After driving for an hour and a half from the campus to the boat dock (making about 8 u-turns that wouldn't have been necessary had our driver not missed the dock's parking lot by 3 feet), we were really glad to walk around for a bit, even if it was only to get onto a boat.
The decor was very tasteful, and not at all over the top. (photographic evidence!)
|me and my tiny egyptian friend|
We were herded onto the top deck where we all admired the setting sun, and then realized to our horror that we weren't going to be served any food until it had set completely. This was an iftar (breaking the fast) cruise, after all.
|we have to wait till what sets?!?|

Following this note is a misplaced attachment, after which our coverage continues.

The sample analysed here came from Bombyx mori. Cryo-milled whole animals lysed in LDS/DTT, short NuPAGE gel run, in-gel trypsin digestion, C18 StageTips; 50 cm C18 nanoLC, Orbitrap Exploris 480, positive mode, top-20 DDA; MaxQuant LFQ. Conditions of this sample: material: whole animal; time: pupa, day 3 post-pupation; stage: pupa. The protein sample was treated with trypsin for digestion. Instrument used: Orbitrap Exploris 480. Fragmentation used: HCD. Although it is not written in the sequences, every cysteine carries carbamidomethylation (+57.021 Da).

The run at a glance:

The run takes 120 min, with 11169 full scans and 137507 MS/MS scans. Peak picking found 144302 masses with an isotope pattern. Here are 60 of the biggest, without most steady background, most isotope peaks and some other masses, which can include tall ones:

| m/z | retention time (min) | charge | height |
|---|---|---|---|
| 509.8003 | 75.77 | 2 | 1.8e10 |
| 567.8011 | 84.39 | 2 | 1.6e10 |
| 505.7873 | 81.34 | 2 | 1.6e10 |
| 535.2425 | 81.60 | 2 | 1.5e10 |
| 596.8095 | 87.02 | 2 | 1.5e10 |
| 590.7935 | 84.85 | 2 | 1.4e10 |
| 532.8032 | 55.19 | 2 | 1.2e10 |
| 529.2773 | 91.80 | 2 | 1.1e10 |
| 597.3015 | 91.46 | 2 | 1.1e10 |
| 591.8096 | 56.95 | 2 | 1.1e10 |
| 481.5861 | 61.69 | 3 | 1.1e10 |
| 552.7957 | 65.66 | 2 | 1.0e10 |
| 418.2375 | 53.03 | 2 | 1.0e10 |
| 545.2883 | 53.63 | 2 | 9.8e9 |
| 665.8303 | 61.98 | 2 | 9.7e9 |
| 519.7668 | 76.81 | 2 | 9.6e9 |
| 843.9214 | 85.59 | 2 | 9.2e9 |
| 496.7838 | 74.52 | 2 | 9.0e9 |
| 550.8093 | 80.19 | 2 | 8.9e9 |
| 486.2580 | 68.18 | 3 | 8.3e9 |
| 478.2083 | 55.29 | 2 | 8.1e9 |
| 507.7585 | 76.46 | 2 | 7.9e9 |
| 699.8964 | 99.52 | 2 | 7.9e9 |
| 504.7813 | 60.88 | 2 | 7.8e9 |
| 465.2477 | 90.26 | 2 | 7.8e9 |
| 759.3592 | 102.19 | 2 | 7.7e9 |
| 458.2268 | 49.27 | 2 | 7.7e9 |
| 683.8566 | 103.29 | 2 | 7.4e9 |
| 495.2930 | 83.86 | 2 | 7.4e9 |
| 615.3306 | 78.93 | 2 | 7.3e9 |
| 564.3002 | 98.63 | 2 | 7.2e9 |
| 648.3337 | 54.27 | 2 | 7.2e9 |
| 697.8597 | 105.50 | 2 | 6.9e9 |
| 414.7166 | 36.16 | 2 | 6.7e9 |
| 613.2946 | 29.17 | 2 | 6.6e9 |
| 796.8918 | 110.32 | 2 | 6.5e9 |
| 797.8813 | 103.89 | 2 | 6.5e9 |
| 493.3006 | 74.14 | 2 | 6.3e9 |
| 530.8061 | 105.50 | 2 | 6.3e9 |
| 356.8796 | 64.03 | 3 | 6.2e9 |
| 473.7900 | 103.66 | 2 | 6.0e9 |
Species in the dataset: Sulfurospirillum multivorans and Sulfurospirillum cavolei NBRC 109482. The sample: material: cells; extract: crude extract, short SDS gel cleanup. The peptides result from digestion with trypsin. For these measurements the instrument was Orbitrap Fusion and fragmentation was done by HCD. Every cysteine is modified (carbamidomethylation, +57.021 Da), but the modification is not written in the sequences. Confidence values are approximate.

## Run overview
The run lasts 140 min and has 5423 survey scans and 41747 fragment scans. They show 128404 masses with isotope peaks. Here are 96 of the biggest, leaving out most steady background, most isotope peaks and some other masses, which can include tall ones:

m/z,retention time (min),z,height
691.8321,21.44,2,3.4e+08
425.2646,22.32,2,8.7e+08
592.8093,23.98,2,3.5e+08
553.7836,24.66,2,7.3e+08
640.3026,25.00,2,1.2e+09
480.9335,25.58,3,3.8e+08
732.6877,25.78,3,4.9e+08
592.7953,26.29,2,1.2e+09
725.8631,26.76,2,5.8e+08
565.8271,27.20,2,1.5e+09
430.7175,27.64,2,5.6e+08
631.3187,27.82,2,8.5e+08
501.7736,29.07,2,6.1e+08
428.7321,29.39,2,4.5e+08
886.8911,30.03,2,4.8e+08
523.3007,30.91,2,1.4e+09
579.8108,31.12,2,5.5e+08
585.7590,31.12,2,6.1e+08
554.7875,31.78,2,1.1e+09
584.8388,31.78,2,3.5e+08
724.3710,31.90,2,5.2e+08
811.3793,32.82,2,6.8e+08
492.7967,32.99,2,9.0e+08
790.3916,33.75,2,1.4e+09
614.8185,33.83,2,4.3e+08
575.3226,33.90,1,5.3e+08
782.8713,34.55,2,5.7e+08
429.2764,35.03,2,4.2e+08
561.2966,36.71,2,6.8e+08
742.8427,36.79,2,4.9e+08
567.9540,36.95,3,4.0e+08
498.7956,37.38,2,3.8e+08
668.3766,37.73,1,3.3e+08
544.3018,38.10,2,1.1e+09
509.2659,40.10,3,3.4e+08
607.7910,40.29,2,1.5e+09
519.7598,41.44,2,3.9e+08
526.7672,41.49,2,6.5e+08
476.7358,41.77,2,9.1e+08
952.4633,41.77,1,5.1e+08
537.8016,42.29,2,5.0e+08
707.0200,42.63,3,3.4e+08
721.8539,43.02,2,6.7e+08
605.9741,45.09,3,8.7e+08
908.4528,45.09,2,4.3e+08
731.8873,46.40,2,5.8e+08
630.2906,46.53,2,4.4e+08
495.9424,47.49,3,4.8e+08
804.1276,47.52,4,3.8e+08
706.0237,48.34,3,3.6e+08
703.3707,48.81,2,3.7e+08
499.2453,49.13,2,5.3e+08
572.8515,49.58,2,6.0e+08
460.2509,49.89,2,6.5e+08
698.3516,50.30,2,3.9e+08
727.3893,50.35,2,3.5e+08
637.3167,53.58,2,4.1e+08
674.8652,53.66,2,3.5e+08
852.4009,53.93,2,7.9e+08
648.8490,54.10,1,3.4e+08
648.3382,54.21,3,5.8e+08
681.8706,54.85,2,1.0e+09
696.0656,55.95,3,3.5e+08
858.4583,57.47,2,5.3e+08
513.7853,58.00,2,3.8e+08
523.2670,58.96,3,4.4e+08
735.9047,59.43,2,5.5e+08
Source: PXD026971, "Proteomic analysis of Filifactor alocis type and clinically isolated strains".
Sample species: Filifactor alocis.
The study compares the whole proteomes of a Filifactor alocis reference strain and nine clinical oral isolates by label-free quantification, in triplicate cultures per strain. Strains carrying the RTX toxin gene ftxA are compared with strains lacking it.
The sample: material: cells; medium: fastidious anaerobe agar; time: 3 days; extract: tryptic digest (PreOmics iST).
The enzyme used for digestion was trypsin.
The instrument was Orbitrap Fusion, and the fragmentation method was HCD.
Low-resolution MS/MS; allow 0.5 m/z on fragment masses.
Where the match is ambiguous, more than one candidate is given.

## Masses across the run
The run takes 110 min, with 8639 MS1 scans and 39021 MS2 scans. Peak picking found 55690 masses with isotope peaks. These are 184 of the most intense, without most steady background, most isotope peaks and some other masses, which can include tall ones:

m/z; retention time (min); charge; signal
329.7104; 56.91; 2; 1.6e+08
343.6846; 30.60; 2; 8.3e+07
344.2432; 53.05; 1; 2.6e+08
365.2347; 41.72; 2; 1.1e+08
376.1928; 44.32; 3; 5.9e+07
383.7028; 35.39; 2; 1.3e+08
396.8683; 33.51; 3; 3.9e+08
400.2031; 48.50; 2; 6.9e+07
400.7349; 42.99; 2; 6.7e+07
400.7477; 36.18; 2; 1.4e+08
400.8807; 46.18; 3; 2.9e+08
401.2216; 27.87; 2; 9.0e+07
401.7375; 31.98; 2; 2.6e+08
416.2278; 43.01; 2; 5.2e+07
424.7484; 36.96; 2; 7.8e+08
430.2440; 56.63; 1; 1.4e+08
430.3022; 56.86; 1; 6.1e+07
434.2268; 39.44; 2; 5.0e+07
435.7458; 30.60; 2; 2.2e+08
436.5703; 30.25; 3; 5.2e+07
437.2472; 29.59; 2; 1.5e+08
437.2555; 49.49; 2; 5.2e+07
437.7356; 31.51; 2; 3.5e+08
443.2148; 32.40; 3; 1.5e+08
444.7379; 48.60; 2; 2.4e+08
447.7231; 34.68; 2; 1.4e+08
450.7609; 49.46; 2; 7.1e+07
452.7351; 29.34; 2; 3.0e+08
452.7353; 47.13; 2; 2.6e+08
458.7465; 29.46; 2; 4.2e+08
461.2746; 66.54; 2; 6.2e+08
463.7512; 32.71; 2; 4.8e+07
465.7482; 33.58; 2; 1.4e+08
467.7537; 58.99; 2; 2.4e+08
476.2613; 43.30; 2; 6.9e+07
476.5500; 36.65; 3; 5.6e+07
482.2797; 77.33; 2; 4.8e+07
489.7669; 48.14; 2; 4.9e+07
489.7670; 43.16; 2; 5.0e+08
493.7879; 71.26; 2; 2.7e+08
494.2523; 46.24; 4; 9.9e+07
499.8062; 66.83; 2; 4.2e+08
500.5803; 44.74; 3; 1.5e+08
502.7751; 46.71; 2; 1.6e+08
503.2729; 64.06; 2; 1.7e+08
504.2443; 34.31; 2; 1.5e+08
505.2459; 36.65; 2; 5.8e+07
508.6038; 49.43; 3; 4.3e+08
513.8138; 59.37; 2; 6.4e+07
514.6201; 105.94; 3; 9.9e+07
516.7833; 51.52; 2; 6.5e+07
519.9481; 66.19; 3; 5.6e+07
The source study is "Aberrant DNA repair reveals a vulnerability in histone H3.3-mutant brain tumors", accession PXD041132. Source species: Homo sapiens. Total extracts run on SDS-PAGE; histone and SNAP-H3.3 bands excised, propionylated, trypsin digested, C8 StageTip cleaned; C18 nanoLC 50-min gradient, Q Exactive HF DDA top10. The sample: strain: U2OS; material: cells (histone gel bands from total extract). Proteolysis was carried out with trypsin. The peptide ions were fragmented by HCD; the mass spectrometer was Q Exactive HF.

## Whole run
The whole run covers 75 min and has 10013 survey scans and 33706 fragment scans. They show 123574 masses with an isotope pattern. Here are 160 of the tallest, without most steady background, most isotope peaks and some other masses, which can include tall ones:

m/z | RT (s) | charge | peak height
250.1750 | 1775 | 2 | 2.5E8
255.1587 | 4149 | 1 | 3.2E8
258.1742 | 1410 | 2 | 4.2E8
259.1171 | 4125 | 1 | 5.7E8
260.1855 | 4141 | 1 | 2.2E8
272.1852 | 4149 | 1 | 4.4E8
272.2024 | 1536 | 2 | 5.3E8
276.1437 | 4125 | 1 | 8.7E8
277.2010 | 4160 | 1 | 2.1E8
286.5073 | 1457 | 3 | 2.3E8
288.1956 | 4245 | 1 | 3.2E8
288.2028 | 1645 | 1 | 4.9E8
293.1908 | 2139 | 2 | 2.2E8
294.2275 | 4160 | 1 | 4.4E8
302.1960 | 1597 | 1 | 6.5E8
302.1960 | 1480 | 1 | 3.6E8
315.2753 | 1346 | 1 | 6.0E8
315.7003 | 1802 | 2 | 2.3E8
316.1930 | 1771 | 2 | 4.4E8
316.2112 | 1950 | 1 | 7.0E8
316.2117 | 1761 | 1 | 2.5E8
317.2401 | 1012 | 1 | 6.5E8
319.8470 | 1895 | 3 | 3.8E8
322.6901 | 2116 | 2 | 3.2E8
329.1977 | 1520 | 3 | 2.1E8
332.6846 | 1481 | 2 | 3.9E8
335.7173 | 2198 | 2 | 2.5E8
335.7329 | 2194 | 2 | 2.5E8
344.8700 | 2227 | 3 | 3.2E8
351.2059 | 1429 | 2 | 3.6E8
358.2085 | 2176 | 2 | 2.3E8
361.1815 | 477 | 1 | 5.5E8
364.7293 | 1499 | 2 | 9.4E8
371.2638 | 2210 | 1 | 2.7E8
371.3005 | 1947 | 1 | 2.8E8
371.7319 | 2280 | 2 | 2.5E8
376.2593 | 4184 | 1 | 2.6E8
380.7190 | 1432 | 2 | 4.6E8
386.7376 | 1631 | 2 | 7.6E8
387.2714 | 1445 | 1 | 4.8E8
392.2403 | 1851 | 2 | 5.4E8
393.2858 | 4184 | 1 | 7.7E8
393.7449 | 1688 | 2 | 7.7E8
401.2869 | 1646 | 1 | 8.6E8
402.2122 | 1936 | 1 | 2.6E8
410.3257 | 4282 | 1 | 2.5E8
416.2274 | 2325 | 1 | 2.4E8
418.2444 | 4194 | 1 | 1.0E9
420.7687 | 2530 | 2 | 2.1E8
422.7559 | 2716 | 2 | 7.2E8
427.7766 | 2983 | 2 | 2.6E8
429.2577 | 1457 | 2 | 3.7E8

|so close and yet so far|
Eventually, we were seated in the dining room and served dinner, which turned out to be the best (and probably most nutritionally complete) meal I've had so far in Egypt...
|the rice was cinnamon flavored. i didn't know that was even possible...|
There was even some live entertainment, which the Egyptians mostly ignored, but which the other international students and I were fascinated by.
(sorry the video is sideways, I haven't figured out how to switch that yet...)
I didn't know that whirling dervishes performed, or that they did it to disco music with bass quite that loud...
At some point during dinner, I realized that the boat was moving, and had been for a while. However, when we reached the dock at the end of the cruise, I hadn't noticed up turning around or changing directions. I could only conclude that the Nile is a circle, or possibly a mobius strip.
Either way, it was beautiful.